The preservation of Southern history, heritage, and culture might not seem like much of a cause to many of our readers, and that’s fine. But the same crowd howling about the racist rednecks in South Carolina and Mississippi is also demanding that students at UCLA not be taught that America is the land of opportunity, for that is also racist and thus offensive. At Cal-Berkeley, traditional American mantras about meritocracy or our country as a melting pot are now unacceptable. At Cal-Irvine the American flag itself is offensive. So are crosses on display in public places, or dogs or the smell of pork in Dearborn and Minneapolis. Or churches wishing to specialize in intersex weddings. Or “manspreading” males on New York subway trains.

This isn’t stopping at the Confederate flag. It accelerates with each victory the cultural Left achieves. And never, ever is there a price paid for its aggression.

At some point, the rest of us are going to have to exact that price. The stars and bars can go, and if Bedford Forrest, who may have been a singular cavalry officer but did, after all, serve as first Grand Wizard of the Democratic Party’s 19th-century terrorist arm, goes with it that’s not an unbearable loss to anyone’s heritage. But while we’re scrubbing the bad baggage from our culture, can we have a merciful end to the painfully stupid leftist obsession with cop-killing racists such as Mumia Abu Jamal, communist terrorists like Bill Ayers, and psychopathic Marxist white supremacists like Che Guevara? How about, as Victor Davis Hanson suggested, an end to racist Leftist institutions like the Congressional Black Caucus and La Raza? If we’re to crack down on the cultural cachet of the Old South, can we conduct a similar purge of the New Black Panthers?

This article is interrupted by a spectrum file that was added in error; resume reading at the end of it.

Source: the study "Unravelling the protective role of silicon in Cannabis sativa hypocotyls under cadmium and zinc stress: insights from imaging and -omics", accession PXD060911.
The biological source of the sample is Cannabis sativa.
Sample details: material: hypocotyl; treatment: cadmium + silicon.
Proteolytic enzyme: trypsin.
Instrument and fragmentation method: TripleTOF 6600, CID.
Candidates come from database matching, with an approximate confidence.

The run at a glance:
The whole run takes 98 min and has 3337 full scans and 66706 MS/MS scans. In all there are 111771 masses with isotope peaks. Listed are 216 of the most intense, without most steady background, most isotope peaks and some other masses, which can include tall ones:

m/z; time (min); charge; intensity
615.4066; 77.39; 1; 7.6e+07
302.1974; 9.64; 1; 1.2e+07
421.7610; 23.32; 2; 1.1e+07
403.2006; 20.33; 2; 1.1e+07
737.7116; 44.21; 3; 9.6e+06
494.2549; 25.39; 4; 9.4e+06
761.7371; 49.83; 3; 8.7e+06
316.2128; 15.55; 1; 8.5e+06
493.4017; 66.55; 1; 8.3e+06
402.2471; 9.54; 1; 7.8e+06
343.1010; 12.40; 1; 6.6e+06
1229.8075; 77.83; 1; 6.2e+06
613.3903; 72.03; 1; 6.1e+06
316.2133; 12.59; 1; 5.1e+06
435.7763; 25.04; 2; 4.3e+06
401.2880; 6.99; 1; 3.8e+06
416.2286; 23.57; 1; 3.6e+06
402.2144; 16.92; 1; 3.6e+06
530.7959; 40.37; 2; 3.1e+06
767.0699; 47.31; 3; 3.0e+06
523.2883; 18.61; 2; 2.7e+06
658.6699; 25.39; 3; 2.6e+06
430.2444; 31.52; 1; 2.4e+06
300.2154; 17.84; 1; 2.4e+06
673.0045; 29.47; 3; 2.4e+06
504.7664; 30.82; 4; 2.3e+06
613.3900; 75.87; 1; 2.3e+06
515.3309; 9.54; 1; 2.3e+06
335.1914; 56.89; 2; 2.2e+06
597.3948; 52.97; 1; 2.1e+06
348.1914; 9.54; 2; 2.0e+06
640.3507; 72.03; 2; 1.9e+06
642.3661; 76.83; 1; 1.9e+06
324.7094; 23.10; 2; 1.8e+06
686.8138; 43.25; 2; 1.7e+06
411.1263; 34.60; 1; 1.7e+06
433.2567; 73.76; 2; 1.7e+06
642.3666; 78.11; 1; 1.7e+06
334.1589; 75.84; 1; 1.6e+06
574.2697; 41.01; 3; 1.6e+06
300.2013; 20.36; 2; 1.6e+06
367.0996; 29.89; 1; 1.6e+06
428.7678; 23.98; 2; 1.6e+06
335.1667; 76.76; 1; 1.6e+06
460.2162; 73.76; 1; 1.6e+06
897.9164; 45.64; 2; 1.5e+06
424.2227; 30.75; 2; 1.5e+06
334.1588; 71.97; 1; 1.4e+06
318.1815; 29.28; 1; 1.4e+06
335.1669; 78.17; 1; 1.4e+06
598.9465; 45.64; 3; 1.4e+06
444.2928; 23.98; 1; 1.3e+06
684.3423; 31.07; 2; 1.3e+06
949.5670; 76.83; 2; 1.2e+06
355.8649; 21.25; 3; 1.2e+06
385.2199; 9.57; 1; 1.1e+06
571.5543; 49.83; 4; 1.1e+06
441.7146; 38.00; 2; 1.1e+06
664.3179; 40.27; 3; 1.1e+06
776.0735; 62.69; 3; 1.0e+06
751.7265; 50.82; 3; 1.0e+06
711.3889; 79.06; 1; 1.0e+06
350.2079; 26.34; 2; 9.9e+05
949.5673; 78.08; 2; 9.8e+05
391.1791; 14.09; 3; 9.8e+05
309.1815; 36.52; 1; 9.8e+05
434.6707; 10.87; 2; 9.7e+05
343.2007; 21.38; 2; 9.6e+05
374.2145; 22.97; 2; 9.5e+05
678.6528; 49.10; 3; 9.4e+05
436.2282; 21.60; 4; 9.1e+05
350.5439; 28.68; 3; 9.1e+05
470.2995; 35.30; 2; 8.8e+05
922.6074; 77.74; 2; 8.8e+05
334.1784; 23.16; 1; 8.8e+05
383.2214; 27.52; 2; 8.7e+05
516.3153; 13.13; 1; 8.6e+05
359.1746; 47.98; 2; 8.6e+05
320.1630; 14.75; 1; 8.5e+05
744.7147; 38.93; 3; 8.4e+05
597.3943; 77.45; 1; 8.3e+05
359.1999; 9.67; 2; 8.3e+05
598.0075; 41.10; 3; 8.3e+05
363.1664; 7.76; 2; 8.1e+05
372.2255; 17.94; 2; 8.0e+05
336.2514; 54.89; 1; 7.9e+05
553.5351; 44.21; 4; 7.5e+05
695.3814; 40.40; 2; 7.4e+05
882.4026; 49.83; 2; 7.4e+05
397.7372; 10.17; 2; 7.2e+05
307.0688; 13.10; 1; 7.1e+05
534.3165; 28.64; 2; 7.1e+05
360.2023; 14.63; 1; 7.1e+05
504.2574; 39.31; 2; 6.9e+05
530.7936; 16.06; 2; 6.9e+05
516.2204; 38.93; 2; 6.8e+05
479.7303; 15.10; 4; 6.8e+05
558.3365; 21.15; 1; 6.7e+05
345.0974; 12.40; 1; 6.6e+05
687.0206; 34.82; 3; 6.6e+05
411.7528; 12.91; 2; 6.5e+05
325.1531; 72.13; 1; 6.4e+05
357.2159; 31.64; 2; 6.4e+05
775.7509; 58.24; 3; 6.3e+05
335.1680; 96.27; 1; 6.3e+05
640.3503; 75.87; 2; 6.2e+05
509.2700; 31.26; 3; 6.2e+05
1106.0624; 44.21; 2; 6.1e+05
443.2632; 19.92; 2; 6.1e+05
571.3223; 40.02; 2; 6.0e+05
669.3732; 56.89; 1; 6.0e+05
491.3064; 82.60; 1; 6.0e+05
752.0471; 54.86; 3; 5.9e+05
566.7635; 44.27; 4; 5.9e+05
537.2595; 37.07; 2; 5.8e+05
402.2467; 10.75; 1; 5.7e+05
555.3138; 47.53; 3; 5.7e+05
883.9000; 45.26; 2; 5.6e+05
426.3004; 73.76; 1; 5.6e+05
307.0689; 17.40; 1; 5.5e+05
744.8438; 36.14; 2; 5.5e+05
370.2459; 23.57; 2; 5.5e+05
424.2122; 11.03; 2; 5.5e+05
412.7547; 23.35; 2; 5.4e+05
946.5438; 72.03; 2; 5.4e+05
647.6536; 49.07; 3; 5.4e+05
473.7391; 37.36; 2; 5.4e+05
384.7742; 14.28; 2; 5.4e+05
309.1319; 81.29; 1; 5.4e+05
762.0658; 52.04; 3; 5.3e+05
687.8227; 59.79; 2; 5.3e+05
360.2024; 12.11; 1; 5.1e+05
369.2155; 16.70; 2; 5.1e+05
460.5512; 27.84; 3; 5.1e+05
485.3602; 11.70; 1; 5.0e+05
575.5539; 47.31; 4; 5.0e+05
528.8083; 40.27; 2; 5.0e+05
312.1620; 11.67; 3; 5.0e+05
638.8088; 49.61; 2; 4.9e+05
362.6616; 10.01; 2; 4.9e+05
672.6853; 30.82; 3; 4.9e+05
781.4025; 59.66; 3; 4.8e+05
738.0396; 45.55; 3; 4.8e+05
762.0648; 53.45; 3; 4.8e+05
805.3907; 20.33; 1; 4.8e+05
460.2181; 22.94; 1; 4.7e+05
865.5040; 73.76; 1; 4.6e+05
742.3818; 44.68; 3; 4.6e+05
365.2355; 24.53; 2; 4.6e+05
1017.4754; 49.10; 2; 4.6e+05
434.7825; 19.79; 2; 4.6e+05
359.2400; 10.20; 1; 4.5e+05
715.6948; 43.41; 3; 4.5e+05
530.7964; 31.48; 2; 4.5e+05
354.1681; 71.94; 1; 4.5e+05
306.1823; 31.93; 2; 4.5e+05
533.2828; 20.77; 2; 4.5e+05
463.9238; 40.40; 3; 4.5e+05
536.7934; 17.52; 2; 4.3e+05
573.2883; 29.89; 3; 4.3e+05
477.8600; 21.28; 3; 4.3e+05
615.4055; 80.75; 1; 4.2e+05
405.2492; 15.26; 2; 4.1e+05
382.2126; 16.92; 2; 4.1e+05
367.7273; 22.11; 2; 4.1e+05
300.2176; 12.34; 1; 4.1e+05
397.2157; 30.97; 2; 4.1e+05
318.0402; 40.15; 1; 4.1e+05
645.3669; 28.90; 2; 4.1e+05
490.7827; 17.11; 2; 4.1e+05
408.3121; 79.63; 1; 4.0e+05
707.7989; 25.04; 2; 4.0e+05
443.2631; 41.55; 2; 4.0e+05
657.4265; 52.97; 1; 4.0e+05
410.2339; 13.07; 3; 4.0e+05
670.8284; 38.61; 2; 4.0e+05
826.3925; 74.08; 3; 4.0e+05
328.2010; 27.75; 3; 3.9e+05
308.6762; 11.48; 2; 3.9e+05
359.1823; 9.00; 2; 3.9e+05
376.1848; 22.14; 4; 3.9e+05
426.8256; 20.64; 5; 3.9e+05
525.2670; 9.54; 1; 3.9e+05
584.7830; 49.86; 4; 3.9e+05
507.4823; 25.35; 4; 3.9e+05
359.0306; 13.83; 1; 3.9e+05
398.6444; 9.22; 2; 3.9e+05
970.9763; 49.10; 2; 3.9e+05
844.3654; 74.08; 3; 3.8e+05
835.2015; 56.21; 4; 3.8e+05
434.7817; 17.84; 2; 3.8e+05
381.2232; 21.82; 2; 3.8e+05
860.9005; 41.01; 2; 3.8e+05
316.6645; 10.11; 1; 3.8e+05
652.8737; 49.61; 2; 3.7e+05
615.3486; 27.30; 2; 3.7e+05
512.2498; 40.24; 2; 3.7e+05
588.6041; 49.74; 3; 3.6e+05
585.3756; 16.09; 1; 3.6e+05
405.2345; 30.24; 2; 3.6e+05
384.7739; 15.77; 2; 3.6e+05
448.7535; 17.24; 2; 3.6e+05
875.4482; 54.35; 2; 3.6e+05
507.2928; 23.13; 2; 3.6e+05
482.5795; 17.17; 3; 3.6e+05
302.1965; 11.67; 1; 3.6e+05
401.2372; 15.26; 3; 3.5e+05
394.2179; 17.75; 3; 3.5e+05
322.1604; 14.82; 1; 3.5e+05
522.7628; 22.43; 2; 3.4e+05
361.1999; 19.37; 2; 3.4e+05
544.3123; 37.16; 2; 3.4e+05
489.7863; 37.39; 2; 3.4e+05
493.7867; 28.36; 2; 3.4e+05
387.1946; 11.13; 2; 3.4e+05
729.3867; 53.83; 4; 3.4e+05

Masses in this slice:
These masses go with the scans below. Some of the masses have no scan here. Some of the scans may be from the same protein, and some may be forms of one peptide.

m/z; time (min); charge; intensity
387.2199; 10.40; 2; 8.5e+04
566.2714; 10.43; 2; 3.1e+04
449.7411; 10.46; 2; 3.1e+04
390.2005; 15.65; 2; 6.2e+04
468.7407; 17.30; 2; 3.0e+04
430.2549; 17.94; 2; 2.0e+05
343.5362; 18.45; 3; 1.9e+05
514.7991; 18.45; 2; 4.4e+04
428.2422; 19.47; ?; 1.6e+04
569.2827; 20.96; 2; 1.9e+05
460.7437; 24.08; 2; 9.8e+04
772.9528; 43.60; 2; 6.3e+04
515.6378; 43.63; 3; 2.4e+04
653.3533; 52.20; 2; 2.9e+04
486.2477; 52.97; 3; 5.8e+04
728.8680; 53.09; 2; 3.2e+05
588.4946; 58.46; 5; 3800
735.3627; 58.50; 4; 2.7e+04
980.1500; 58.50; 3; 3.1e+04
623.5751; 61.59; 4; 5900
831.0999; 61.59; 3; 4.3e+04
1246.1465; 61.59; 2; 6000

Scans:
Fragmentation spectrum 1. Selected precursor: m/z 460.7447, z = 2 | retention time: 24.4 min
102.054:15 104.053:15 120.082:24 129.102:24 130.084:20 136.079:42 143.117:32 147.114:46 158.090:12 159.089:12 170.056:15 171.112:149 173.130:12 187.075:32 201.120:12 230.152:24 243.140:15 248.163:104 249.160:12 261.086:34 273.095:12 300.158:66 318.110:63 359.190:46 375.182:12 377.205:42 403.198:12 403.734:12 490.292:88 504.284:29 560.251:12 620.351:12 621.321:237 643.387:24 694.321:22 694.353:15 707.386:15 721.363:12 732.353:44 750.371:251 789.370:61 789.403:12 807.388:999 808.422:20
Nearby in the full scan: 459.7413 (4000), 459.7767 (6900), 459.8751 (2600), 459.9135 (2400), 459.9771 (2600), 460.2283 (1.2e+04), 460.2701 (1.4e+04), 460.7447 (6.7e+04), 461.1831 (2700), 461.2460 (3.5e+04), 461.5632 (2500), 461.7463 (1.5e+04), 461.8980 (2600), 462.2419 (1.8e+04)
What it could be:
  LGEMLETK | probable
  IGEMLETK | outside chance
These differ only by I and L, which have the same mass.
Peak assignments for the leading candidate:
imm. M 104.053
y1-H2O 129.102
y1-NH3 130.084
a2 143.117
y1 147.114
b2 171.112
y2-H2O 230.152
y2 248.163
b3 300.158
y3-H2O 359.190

Perhaps as a small token of exchange we could see a prosecution of Al Sharpton for his well-known tax evasion? Is that so awful a price?

A price must be exacted. The Left cannot be allowed its double standards and guilty pleasures on the way to unquestioned cultural dominance. If traditional America must perish under Alinsky’s Rule #4 (“Make the enemy live up to its own book of rules”), then so must the Left.

It’s either that, or this cultural war will ultimately give way to something more unpleasant. There is a point, which is coming, at which the unity and fellowship seen in Charleston in the past week will no longer be possible.

Scott McKay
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Scott McKay is publisher of the Hayride, which offers news and commentary on Louisiana and national politics. He’s also a writer of fiction — check out his three Tales of Ardenia novels Animus, Perdition and Retribution at Amazon. Scott's other project is The Speakeasy, a free-speech social and news app with benefits - check it out here.